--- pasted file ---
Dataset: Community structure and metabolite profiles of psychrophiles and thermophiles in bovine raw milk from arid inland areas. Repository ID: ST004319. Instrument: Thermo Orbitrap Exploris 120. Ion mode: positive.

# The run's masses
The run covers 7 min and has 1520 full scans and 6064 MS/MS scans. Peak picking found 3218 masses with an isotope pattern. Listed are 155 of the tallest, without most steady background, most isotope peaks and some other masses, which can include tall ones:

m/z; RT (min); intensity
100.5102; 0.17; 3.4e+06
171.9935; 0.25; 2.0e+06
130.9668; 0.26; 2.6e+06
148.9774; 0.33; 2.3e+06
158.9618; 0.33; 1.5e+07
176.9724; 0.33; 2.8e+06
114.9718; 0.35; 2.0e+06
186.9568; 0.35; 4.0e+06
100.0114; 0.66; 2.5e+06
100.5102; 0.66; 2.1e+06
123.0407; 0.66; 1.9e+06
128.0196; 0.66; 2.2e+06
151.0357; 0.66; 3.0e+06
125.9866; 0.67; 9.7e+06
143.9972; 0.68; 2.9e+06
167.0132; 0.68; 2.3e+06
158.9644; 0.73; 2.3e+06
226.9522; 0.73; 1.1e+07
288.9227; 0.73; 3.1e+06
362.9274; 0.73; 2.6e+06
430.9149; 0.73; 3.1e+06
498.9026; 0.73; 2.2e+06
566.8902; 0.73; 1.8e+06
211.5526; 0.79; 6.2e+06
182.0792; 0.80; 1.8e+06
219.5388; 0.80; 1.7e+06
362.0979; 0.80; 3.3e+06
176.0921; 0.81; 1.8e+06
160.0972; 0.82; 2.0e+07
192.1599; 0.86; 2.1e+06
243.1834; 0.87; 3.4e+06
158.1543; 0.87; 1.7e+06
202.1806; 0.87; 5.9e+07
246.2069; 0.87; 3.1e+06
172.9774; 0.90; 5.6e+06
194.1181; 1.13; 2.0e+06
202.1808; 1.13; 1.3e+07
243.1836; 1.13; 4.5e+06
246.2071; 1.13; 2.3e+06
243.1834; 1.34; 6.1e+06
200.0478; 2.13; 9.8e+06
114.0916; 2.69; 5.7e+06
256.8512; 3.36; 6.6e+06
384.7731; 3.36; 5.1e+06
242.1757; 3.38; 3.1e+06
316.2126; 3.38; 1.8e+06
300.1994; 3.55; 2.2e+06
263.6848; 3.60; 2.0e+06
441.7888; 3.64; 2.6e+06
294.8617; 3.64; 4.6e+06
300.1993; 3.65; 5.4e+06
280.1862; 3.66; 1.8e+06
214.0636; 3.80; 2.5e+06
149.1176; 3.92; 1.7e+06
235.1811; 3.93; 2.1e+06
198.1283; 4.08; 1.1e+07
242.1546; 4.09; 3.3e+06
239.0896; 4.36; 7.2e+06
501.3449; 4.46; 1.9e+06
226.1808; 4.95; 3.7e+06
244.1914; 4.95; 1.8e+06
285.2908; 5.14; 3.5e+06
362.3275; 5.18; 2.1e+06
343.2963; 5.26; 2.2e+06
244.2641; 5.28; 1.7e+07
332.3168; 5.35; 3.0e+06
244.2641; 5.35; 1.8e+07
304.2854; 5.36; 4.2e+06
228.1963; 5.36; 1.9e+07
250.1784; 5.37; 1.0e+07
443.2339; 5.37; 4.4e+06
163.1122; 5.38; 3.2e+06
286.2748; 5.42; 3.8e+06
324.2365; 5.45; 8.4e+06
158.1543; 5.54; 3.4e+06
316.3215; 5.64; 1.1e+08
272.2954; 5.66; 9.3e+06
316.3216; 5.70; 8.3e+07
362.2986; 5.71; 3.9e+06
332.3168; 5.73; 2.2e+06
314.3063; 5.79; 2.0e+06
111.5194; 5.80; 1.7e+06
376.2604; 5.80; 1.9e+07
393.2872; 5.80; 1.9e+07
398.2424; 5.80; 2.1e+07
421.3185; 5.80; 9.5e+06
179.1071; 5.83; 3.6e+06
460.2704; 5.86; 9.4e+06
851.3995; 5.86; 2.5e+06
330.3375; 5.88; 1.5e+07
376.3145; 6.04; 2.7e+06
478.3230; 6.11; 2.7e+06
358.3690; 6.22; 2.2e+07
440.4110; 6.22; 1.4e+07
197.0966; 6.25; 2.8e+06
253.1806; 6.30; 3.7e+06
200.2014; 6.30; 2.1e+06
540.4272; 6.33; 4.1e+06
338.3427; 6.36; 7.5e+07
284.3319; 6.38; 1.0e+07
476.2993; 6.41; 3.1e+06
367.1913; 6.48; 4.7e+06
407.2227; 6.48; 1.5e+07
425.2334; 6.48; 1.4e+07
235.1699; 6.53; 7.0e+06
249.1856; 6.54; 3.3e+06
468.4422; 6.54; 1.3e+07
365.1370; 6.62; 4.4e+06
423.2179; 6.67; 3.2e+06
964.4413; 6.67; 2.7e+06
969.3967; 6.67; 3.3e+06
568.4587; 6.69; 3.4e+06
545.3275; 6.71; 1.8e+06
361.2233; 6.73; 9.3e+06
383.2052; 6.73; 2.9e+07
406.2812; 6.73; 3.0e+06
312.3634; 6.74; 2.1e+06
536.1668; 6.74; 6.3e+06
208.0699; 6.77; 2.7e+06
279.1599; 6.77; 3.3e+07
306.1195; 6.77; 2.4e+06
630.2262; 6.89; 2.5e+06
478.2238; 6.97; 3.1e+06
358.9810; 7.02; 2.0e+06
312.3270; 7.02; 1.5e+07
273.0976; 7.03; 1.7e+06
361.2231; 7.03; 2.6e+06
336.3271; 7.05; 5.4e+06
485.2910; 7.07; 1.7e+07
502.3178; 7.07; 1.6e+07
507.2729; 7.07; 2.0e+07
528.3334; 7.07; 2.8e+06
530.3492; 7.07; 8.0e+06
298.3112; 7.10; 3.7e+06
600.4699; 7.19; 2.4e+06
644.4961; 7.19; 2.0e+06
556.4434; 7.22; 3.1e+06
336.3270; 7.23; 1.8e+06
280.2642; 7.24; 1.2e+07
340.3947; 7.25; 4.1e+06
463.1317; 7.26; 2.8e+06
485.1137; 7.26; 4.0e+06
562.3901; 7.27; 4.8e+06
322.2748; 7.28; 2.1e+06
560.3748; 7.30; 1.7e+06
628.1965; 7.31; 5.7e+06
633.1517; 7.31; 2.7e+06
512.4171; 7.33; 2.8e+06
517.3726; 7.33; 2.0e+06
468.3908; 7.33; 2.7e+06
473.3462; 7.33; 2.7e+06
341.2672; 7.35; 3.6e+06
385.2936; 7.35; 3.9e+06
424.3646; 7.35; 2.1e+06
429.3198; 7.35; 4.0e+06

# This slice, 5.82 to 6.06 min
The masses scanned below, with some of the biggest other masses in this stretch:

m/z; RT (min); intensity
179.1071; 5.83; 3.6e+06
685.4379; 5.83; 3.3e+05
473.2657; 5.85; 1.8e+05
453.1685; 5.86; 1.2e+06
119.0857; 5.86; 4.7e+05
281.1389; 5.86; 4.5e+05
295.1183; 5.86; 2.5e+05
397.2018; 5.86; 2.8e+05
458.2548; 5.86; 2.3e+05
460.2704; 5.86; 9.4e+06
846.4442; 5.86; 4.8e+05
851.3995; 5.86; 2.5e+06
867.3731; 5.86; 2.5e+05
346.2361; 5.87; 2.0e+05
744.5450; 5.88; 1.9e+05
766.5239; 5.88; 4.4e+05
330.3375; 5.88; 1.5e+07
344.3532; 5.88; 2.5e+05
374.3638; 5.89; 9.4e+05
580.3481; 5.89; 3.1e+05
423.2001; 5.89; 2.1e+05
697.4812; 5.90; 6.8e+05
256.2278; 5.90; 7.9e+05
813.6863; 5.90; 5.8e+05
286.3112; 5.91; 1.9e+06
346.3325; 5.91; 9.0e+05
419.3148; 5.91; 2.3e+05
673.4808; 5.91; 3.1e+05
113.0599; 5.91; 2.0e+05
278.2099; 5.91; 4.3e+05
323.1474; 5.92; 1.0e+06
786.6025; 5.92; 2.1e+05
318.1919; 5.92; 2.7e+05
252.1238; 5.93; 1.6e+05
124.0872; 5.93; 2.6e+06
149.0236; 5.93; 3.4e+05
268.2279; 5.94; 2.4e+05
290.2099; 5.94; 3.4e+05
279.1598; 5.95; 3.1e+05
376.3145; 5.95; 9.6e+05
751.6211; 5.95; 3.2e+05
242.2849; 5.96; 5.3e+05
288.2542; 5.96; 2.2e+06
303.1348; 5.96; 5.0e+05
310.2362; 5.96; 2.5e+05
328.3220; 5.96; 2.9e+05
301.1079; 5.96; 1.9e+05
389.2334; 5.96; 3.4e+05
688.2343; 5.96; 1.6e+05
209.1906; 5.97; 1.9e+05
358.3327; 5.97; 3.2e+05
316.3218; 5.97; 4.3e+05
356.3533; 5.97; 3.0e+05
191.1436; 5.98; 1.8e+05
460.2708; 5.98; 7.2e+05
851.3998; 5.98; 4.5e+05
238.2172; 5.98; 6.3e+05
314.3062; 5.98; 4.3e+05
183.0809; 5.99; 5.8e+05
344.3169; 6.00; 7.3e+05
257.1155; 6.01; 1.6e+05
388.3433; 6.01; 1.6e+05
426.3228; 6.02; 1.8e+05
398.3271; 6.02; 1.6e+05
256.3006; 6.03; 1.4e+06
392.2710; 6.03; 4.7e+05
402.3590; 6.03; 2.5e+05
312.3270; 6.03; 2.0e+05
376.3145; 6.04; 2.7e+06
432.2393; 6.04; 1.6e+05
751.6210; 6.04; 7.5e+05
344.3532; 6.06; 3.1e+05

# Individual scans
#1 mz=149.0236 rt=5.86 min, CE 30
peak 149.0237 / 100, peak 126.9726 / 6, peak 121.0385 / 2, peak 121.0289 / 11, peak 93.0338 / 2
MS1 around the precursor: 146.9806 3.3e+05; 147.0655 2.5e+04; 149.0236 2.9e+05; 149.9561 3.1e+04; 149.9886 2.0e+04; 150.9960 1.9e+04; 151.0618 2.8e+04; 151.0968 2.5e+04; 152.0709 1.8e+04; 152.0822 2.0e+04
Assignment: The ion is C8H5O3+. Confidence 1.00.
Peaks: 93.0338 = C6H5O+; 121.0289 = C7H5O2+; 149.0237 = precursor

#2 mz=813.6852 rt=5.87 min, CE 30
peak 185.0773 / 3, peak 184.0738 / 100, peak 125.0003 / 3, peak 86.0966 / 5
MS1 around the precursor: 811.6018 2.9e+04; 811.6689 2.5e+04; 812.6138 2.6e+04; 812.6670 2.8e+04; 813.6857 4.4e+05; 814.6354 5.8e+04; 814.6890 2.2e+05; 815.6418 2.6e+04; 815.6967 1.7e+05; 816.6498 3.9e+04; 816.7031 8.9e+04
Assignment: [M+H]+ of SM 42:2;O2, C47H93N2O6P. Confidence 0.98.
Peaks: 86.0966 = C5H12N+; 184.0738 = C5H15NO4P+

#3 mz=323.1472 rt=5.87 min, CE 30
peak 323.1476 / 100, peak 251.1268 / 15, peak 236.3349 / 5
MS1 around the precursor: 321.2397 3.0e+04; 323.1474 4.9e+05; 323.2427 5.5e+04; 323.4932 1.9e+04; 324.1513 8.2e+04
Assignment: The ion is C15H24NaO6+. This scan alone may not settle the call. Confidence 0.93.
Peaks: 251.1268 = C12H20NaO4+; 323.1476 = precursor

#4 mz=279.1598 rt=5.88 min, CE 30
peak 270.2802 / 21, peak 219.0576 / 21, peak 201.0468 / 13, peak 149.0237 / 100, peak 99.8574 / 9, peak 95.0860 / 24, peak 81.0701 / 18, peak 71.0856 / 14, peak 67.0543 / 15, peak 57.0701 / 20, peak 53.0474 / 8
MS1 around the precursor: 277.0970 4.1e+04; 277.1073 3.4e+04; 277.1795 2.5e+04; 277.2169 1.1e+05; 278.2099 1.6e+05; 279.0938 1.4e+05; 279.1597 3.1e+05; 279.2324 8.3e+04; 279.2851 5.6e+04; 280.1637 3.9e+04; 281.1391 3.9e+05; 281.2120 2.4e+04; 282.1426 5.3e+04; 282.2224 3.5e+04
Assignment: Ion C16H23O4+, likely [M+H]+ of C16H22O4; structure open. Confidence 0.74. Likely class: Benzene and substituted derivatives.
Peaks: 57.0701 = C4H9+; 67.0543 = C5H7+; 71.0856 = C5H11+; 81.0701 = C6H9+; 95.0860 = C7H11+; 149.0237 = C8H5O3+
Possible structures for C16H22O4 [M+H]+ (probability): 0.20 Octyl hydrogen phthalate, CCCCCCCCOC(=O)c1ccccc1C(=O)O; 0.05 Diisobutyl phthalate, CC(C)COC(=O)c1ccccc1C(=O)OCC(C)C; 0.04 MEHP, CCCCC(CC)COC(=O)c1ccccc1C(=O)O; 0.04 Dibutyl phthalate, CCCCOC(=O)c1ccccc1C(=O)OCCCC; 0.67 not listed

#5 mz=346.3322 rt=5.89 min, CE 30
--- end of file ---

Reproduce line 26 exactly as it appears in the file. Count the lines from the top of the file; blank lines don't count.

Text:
498.9026; 0.73; 2.2e+06